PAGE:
So-called quantum many-body scars allow quantum systems to stay out of equilibrium much longer, explaining experiment | Study published in Nature Physics

Recently, researchers from Harvard and MIT succeeded in trapping a record 53 atoms and individually controlling their quantum state, realizing what is called a...

Im Focus: Dozens of binaries from Milky Way's globular clusters could be detectable by LISA

Next-generation gravitational wave detector in space will complement LIGO on Earth

The historic first detection of gravitational waves from colliding black holes far outside our galaxy opened a new window to understanding the universe. A...

Im Focus: Entangled atoms shine in unison

A team led by Austrian experimental physicist Rainer Blatt has succeeded in characterizing the quantum entanglement of two spatially separated atoms by observing their light emission. This fundamental demonstration could lead to the development of highly sensitive optical gradiometers for the precise measurement of the gravitational field or the earth's magnetic field.

The age of quantum technology has long been heralded. Decades of research into the quantum world have led to the development of methods that make it possible...

Im Focus: Computer-Designed Customized Regenerative Heart Valves

Cardiovascular tissue engineering aims to treat heart disease with prostheses that grow and regenerate. Now, researchers from the University of Zurich, the Technical University Eindhoven and the Charité Berlin have successfully implanted regenerative heart valves, designed with the aid of computer simulations, into sheep for the first time.

Producing living tissue or organs based on human cells is one of the main research fields in regenerative medicine. Tissue engineering, which involves growing...

Im Focus: Light-induced superconductivity under high pressure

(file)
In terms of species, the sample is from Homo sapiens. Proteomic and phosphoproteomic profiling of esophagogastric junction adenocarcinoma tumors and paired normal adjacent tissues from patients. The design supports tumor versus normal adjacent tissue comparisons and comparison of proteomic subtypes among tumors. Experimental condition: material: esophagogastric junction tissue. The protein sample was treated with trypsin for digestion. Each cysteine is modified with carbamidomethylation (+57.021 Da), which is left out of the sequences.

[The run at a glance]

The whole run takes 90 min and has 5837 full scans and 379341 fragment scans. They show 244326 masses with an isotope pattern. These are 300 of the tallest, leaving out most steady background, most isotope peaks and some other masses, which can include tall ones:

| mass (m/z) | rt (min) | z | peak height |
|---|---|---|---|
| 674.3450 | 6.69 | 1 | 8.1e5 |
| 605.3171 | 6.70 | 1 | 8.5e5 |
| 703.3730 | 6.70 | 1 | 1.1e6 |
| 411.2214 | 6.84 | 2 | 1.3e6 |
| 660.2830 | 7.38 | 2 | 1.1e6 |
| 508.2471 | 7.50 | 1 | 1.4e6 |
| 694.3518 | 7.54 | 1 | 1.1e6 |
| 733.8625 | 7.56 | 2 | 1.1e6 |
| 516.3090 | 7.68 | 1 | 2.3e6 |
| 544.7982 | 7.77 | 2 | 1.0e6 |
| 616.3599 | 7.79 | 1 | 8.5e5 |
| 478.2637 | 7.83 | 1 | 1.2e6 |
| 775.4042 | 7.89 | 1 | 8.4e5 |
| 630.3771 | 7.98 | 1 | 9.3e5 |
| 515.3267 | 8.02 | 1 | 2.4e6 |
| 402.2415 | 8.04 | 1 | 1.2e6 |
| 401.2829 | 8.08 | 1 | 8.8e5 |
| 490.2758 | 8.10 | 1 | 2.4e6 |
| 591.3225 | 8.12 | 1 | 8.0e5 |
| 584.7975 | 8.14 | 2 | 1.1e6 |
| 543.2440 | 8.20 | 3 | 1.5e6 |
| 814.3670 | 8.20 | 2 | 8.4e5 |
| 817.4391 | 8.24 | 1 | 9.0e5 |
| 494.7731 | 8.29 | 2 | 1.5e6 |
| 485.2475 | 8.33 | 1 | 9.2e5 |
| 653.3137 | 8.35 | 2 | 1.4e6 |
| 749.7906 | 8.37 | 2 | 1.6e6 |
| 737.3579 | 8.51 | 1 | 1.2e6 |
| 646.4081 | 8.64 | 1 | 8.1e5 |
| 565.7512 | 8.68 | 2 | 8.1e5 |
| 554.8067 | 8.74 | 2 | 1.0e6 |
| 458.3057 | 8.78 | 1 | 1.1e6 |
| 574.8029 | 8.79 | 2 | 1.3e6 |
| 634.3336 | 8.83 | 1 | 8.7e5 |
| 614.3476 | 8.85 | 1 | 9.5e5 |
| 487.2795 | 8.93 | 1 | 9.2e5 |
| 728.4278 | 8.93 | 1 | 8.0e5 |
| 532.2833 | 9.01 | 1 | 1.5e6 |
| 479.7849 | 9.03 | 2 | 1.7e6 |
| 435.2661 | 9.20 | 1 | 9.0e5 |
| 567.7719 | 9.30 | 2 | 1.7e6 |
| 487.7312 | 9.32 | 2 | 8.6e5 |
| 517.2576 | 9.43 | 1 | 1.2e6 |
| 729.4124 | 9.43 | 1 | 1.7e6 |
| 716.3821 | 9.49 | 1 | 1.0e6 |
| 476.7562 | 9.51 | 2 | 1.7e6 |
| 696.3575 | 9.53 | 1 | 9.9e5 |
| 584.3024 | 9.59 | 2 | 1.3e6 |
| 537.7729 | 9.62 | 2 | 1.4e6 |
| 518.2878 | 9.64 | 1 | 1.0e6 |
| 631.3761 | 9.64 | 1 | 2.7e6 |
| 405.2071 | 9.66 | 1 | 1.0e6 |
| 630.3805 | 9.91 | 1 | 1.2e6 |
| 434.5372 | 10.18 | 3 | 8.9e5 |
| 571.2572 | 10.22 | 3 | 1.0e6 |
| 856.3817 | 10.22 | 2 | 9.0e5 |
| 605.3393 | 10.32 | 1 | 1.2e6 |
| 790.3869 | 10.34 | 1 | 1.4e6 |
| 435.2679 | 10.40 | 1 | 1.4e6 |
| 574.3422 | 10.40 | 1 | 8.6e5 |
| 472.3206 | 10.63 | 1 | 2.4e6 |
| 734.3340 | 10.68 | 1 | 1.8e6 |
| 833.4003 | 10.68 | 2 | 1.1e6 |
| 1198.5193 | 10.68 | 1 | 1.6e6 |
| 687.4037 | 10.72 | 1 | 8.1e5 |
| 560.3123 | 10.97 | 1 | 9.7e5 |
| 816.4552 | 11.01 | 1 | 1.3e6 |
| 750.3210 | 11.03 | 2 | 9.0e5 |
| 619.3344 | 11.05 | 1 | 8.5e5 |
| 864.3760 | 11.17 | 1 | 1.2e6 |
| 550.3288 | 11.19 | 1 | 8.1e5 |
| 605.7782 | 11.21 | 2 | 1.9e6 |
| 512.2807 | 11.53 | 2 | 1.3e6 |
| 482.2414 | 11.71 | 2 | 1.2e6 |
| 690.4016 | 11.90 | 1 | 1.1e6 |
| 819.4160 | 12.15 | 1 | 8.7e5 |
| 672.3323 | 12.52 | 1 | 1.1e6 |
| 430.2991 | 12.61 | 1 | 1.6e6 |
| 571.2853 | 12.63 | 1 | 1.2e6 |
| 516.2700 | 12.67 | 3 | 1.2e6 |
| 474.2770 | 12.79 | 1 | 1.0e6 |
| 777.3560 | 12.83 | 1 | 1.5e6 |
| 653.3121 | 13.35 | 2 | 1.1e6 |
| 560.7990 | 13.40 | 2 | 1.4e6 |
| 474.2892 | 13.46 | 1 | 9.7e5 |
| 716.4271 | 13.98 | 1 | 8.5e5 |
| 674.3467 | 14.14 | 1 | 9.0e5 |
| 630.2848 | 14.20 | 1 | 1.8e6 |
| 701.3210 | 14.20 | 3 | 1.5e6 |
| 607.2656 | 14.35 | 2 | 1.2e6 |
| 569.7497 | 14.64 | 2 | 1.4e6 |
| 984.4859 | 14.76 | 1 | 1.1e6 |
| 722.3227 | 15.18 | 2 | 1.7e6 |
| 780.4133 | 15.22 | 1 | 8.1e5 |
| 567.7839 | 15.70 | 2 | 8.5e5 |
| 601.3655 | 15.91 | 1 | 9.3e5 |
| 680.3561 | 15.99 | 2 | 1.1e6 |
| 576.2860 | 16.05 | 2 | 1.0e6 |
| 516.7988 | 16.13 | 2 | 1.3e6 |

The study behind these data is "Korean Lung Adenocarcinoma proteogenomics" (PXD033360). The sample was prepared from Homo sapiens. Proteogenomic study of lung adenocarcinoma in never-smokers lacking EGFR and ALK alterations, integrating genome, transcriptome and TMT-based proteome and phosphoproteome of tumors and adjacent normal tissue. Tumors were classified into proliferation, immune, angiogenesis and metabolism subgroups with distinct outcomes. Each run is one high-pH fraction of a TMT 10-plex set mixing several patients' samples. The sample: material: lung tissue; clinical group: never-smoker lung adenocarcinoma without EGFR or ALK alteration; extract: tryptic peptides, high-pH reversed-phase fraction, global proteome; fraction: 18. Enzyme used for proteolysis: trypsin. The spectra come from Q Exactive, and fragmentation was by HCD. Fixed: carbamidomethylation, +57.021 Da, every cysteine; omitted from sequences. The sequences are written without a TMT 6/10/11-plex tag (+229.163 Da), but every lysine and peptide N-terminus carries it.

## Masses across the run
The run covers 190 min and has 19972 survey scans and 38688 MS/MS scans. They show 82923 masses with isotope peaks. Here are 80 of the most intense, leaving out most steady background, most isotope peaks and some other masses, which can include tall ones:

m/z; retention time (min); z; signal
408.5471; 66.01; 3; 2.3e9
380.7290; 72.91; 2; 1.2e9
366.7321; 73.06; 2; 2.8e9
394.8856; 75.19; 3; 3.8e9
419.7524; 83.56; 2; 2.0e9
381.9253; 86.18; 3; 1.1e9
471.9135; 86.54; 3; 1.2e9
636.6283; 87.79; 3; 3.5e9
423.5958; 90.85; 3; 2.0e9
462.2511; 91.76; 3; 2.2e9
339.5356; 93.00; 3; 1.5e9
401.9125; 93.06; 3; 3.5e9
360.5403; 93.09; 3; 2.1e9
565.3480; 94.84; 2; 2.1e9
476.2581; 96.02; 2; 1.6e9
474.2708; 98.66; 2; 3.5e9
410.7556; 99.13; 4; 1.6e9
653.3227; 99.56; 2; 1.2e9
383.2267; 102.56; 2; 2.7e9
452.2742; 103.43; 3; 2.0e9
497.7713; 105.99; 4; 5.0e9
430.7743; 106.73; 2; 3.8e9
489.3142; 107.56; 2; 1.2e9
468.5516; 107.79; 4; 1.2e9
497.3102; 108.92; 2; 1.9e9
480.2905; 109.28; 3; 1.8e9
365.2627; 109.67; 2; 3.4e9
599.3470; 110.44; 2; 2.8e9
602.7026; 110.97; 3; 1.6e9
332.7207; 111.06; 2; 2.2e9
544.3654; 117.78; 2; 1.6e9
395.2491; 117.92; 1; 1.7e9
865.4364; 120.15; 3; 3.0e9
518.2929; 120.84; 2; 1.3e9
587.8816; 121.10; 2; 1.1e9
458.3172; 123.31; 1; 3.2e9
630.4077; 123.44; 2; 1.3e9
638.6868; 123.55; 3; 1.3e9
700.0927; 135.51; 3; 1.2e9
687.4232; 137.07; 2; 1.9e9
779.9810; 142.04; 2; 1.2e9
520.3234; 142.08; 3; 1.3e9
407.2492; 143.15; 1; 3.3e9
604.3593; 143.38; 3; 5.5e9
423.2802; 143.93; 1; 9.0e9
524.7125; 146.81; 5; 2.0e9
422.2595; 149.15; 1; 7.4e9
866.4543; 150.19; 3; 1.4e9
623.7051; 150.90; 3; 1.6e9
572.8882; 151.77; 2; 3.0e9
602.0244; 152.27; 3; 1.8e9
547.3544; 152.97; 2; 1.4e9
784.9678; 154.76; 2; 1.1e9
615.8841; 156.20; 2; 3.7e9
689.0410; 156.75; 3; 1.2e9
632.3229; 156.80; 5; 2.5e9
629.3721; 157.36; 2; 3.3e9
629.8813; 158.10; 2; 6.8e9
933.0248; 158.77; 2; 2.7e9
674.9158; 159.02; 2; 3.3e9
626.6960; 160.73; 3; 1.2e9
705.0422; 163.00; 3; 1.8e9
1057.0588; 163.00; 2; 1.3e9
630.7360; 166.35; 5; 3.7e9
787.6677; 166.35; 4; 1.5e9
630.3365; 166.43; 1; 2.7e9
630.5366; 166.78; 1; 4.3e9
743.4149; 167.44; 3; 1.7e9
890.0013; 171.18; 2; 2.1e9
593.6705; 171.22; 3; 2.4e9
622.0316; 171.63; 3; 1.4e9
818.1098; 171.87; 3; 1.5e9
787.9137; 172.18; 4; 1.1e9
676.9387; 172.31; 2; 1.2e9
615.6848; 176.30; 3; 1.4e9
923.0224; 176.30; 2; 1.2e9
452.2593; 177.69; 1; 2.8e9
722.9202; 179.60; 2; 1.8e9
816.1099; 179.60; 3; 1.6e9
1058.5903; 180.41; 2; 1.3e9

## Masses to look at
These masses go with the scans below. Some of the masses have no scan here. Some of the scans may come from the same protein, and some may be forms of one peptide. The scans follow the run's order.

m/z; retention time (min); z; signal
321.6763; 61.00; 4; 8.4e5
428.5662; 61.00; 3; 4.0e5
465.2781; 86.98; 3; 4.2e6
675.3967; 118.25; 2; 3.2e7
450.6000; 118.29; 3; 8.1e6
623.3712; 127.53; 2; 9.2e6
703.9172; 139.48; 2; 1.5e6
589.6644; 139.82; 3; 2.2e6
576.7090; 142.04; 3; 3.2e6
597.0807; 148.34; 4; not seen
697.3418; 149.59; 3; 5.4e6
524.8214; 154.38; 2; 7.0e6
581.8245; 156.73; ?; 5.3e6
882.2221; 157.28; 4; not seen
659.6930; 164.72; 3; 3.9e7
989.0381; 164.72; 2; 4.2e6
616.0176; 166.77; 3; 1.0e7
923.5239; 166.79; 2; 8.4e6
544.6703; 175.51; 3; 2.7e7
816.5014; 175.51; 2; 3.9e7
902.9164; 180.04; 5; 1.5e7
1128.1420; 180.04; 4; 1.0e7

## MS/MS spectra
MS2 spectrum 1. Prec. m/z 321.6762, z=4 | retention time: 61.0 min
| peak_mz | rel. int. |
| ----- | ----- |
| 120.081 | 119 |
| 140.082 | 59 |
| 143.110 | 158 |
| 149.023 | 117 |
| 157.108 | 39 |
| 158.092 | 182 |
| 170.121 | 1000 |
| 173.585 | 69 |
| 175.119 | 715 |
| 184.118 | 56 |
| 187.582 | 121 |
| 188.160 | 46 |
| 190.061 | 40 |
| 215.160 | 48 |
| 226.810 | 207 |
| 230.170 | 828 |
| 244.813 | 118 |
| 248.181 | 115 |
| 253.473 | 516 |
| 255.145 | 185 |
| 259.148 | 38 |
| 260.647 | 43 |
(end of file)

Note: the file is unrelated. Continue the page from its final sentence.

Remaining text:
A team of scientists of the Max Planck Institute for the Structure and Dynamics of Matter (MPSD) at the Center for Free-Electron Laser Science in Hamburg investigated optically-induced superconductivity in the alkali-doped fulleride K3C60under high external pressures. This study allowed, on one hand, to uniquely assess the nature of the transient state as a superconducting phase. In addition, it unveiled the possibility to induce superconductivity in K3C60 at temperatures far above the -170 degrees Celsius hypothesized previously, and rather all the way to room temperature. The paper by Cantaluppi et al has been published in Nature Physics.

Unlike ordinary metals, superconductors have the unique capability of transporting electrical currents without any loss. Nowadays, their technological...

All Focus news of the innovation-report >>>

Anzeige

Anzeige

VideoLinks
Industry & Economy
Event News

Save the date: Forum European Neuroscience – 07-11 July 2018 in Berlin, Germany

02.05.2018 | Event News

Invitation to the upcoming "Current Topics in Bioinformatics: Big Data in Genomics and Medicine"

13.04.2018 | Event News

Unique scope of UV LED technologies and applications presented in Berlin: ICULTA-2018

12.04.2018 | Event News

 
Latest News

Supersonic waves may help electronics beat the heat

18.05.2018 | Power and Electrical Engineering

Keeping a Close Eye on Ice Loss

18.05.2018 | Information Technology

CrowdWater: An App for Flood Research

18.05.2018 | Information Technology

VideoLinks
Science & Research
Overview of more VideoLinks >>>